NEW YORK - Looking for better recruiting results, Raymond James Financial Services Inc. is pushing aside its head of recruiting, William D. McGovern, a vice president, and searching for a replacement.
"We're trying to bring a fresh perspective for the independent-contractor division," said Mike White, director of marketing for St. Petersburg, Fla.-based Raymond James Financial Inc., the parent company. "We want to improve results."
Industry observers, who asked not to be identified, said recruiting at Raymond James Financial Services during the quarter ended last month was well below the firm's goals, which may be why Mr. McGovern is no longer in charge.
The parent company's fiscal year ends in September.
When asked about recent recruiting, Mr. White said he couldn't comment on information for the recently ended quarter, because the firm will release results this week.
Raymond James Financial Services is the No. 2 independent-contractor broker-dealer behind Linsco/Private Ledger Corp. of Boston and San Diego as measured by gross revenue. For the fiscal year ended in September, Raymond James Financial Services saw strong recruiting, bringing in $75 million, Mr. White said.
The recruiting figure for 2004 wasn't available.
"It's good, but we think it can be better," Mr. White said, of the 2005 amount.
Mr. White said no decision has been made as to where in the company Mr. McGovern, who hasn't been fired, potentially will work. Mr. White noted that Mr. McGovern has spent the majority of his tenure with the firm in recruiting but has worn other hats, including operations.
Mr. White also said that no timeline has been set to hire a new head of recruiting.
Reached by phone this month, Mr. McGovern said he had no comment when asked about any potential changes, including his role, at the firm. As of last Wednesday, the move had filtered down to some but not all of the firm's 3,464 affiliated registered representatives and advisers.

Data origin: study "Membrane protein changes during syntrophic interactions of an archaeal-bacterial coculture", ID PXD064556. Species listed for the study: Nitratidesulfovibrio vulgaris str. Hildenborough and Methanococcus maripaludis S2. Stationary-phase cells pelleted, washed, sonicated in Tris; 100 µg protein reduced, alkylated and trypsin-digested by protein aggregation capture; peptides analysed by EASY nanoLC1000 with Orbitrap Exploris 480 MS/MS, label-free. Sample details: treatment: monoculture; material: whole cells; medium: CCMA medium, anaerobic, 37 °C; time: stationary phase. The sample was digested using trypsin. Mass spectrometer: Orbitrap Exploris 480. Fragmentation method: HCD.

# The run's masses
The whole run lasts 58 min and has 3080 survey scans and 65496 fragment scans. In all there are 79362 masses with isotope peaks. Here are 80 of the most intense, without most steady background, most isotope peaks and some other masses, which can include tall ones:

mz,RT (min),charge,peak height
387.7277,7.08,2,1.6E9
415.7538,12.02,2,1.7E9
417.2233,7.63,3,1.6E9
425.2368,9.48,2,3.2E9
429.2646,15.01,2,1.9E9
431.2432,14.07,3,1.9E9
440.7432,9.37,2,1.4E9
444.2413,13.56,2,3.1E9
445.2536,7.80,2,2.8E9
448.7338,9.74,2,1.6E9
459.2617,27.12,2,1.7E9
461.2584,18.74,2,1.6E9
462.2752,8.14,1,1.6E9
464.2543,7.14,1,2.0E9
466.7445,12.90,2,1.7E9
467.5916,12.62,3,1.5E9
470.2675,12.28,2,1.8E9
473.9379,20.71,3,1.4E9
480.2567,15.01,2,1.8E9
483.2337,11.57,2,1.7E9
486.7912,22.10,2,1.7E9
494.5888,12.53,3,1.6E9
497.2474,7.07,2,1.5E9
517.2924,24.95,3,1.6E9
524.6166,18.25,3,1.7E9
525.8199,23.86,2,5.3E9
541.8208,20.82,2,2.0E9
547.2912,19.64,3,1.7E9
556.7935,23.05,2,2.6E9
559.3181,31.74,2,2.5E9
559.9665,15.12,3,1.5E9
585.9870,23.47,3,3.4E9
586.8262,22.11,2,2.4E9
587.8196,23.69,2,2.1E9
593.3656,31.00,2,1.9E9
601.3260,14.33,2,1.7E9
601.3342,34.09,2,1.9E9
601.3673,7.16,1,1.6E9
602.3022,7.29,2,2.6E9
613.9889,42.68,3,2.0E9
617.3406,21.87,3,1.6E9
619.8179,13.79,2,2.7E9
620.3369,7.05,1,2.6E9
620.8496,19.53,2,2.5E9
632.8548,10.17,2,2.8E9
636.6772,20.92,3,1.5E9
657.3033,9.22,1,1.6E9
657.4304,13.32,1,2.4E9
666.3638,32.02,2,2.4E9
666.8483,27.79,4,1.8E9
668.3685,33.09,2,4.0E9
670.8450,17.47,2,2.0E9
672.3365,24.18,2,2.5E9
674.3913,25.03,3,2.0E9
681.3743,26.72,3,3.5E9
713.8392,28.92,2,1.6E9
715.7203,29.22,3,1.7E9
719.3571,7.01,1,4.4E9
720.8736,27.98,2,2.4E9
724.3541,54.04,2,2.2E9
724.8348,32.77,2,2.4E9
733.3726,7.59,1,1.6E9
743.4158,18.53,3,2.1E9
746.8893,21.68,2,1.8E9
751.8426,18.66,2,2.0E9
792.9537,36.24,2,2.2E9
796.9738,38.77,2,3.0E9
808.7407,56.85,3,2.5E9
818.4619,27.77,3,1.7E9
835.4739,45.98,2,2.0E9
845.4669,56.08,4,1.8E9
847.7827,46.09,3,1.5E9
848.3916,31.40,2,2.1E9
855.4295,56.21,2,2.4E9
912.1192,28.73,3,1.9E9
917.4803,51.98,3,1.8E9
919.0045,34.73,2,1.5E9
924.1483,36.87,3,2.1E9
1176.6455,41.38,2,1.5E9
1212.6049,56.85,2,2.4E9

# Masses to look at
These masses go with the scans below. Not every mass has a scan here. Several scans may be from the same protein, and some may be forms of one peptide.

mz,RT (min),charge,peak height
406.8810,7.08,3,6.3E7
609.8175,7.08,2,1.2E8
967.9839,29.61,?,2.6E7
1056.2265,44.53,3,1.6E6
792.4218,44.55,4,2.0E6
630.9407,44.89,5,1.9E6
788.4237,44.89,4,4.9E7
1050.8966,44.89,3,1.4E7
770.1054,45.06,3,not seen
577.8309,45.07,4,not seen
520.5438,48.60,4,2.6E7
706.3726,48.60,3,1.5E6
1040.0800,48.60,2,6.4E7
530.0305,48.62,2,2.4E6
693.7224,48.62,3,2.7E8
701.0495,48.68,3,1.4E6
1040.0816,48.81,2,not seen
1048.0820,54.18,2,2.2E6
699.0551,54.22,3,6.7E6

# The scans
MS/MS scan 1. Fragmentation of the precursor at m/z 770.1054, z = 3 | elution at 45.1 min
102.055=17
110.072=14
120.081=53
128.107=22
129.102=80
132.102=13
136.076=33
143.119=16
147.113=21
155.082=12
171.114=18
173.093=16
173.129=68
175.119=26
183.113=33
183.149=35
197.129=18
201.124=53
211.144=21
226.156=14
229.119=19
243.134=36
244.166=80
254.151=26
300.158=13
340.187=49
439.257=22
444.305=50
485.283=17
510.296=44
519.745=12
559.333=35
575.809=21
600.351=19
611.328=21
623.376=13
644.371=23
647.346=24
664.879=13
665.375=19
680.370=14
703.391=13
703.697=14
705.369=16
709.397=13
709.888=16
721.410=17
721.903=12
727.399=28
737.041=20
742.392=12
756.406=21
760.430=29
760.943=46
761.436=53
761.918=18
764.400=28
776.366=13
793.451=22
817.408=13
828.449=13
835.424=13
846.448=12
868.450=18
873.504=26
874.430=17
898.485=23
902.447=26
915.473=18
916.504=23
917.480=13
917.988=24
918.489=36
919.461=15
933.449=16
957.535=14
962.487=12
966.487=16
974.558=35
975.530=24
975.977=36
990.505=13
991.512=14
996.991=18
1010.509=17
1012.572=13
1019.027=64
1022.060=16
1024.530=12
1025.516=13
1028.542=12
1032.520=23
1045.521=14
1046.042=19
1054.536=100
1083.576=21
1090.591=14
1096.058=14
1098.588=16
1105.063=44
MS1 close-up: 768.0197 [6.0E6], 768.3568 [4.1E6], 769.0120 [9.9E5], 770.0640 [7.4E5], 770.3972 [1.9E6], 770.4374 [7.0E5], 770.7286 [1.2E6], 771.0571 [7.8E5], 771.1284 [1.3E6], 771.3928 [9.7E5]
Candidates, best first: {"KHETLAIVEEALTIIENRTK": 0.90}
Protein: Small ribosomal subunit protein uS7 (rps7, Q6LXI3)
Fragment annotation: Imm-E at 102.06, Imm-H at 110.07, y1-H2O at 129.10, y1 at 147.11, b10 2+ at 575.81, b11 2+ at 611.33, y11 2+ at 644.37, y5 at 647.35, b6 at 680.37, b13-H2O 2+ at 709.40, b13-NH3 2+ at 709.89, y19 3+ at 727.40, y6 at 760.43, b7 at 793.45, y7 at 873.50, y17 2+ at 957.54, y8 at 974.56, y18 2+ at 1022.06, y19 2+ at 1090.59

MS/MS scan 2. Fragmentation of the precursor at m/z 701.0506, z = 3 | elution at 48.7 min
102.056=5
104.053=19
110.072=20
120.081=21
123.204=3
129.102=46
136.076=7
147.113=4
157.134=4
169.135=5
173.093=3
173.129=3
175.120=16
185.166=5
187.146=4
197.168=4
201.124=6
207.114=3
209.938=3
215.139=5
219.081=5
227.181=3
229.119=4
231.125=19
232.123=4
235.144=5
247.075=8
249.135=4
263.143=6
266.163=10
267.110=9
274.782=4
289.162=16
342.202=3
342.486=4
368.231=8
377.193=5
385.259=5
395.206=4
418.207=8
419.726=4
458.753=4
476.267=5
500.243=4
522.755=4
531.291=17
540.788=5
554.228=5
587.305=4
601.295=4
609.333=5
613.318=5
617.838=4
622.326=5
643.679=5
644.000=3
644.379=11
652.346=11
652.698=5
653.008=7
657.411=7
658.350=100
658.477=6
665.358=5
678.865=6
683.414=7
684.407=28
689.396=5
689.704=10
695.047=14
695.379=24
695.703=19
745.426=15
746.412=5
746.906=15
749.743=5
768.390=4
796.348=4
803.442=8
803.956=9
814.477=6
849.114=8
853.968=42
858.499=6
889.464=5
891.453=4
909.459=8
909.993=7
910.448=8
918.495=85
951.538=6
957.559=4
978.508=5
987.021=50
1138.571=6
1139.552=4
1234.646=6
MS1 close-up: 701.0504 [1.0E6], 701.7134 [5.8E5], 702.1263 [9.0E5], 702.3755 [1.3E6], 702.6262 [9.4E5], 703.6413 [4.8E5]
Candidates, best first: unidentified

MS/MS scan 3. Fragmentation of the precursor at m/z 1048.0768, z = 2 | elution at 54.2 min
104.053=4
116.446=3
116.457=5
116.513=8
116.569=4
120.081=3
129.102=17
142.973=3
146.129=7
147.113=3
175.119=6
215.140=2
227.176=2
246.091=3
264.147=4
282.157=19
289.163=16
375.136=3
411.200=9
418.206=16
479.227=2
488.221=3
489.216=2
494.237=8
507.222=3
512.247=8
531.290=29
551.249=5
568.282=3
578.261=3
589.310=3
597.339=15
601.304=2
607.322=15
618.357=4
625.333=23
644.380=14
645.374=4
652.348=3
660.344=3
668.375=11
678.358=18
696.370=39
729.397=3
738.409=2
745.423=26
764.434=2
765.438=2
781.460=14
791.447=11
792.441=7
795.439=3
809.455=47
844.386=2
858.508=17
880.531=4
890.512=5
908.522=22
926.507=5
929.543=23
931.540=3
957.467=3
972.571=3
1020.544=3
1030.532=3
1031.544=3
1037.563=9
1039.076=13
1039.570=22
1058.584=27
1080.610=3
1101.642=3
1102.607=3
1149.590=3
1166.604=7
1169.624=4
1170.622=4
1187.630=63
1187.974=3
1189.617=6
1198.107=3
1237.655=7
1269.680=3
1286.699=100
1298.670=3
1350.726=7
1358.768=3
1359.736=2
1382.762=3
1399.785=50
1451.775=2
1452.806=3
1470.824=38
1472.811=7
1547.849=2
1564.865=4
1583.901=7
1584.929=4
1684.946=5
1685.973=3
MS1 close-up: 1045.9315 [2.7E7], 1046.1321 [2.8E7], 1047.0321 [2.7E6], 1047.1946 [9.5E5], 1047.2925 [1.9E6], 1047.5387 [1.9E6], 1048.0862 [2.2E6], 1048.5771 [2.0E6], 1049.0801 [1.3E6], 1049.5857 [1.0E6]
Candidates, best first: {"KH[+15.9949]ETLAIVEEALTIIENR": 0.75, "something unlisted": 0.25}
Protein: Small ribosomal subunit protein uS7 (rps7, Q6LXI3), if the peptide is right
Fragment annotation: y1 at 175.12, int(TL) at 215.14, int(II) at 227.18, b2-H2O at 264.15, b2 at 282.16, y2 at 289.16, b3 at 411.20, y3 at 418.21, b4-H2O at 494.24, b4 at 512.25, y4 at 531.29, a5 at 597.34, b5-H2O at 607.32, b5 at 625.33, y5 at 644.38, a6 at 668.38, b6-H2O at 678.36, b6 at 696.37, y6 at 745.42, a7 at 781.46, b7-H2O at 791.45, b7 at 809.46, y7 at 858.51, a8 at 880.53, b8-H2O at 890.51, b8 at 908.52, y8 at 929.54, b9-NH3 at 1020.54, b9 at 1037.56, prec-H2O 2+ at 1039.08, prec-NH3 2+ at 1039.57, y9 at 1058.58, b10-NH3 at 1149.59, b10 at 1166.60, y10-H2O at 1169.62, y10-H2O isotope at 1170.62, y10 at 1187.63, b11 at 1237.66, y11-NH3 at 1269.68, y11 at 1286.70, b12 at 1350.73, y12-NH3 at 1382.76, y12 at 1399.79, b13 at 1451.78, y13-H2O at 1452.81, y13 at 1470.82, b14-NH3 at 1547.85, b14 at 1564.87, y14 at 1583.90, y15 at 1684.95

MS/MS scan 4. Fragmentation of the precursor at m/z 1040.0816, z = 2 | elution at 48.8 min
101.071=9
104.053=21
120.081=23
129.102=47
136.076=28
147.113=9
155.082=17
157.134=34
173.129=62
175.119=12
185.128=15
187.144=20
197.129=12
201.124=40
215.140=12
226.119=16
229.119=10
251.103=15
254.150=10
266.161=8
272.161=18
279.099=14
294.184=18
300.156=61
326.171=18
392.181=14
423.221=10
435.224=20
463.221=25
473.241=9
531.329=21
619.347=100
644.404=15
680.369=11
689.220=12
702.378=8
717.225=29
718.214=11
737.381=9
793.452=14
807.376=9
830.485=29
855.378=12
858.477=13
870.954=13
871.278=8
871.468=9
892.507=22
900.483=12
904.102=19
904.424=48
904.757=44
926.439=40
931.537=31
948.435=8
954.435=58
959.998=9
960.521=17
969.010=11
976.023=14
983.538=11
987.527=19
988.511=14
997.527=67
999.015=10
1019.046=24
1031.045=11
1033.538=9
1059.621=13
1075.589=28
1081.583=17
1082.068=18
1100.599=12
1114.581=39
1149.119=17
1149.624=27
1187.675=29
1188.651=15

Mr. McGovern, who has a long tenure of service with Raymond James, left the firm in 2001, only to rejoin the next year. He is particularly close to Raymond James Financial Services chief executive Richard G. Averitt, industry observers said.
Raymond James Financial Services and LPL have seen similar levels of growth over the past couple of years.
Information for 2005 gross revenue isn't yet available for comparison, but in 2004, LPL's gross revenue increased 27.6% to $1.137 billion, compared with the amount a year earlier, according to the most recent InvestmentNews survey of independent-contractor broker-dealers. During the same time, Raymond James Financial Services saw its gross revenue increase 24.7% to $763 million.
According to Raymond James Financial's annual report, revenue at the private-client group, which includes all its retail-sales channels, reached almost $1.4 billion in fiscal 2005, up 16.7% from the amount in fiscal 2004.
LPL has the largest recruiting force in the industry, with nearly 30 full-time recruiters throughout the country. Raymond James Financial Services, with just eight recruiters, has far fewer than LPL but still is among the leaders in the industry in that regard.
Raymond James Financial Services also recently said that it is targeting bigger-producing brokers. As of Jan. 1, the firm raised its minimum for a new branch to $250,000.
One consultant wonders whether enough large-producing reps who are looking to change firms meet that standard.
"Is it possible [Raymond James] has narrowed too far?" asked Charles "Chip" Roame, managing principal with Tiburon (Calif.) Strategic Advisors.
Raymond James Financial Services locked horns with the Securities and Exchange Commission in 2004 and 2005 in a case, involving a rogue broker, that potentially could have had an impact on recruiting.
In September, the SEC fined the firm $6.9 million for failing to supervise the broker, only after threatening to suspend recruiting at the firm if it didn't hire an outside consultant. That stipulation wasn't part of the final settlement.
Raymond James brokers, who asked not to be identified, said that Wall Street likes the company, pointing to the price of Raymond James Financial shares that are trading at about $40 a share - a high. Brokers added that they can own the company stock but not recommend it to clients.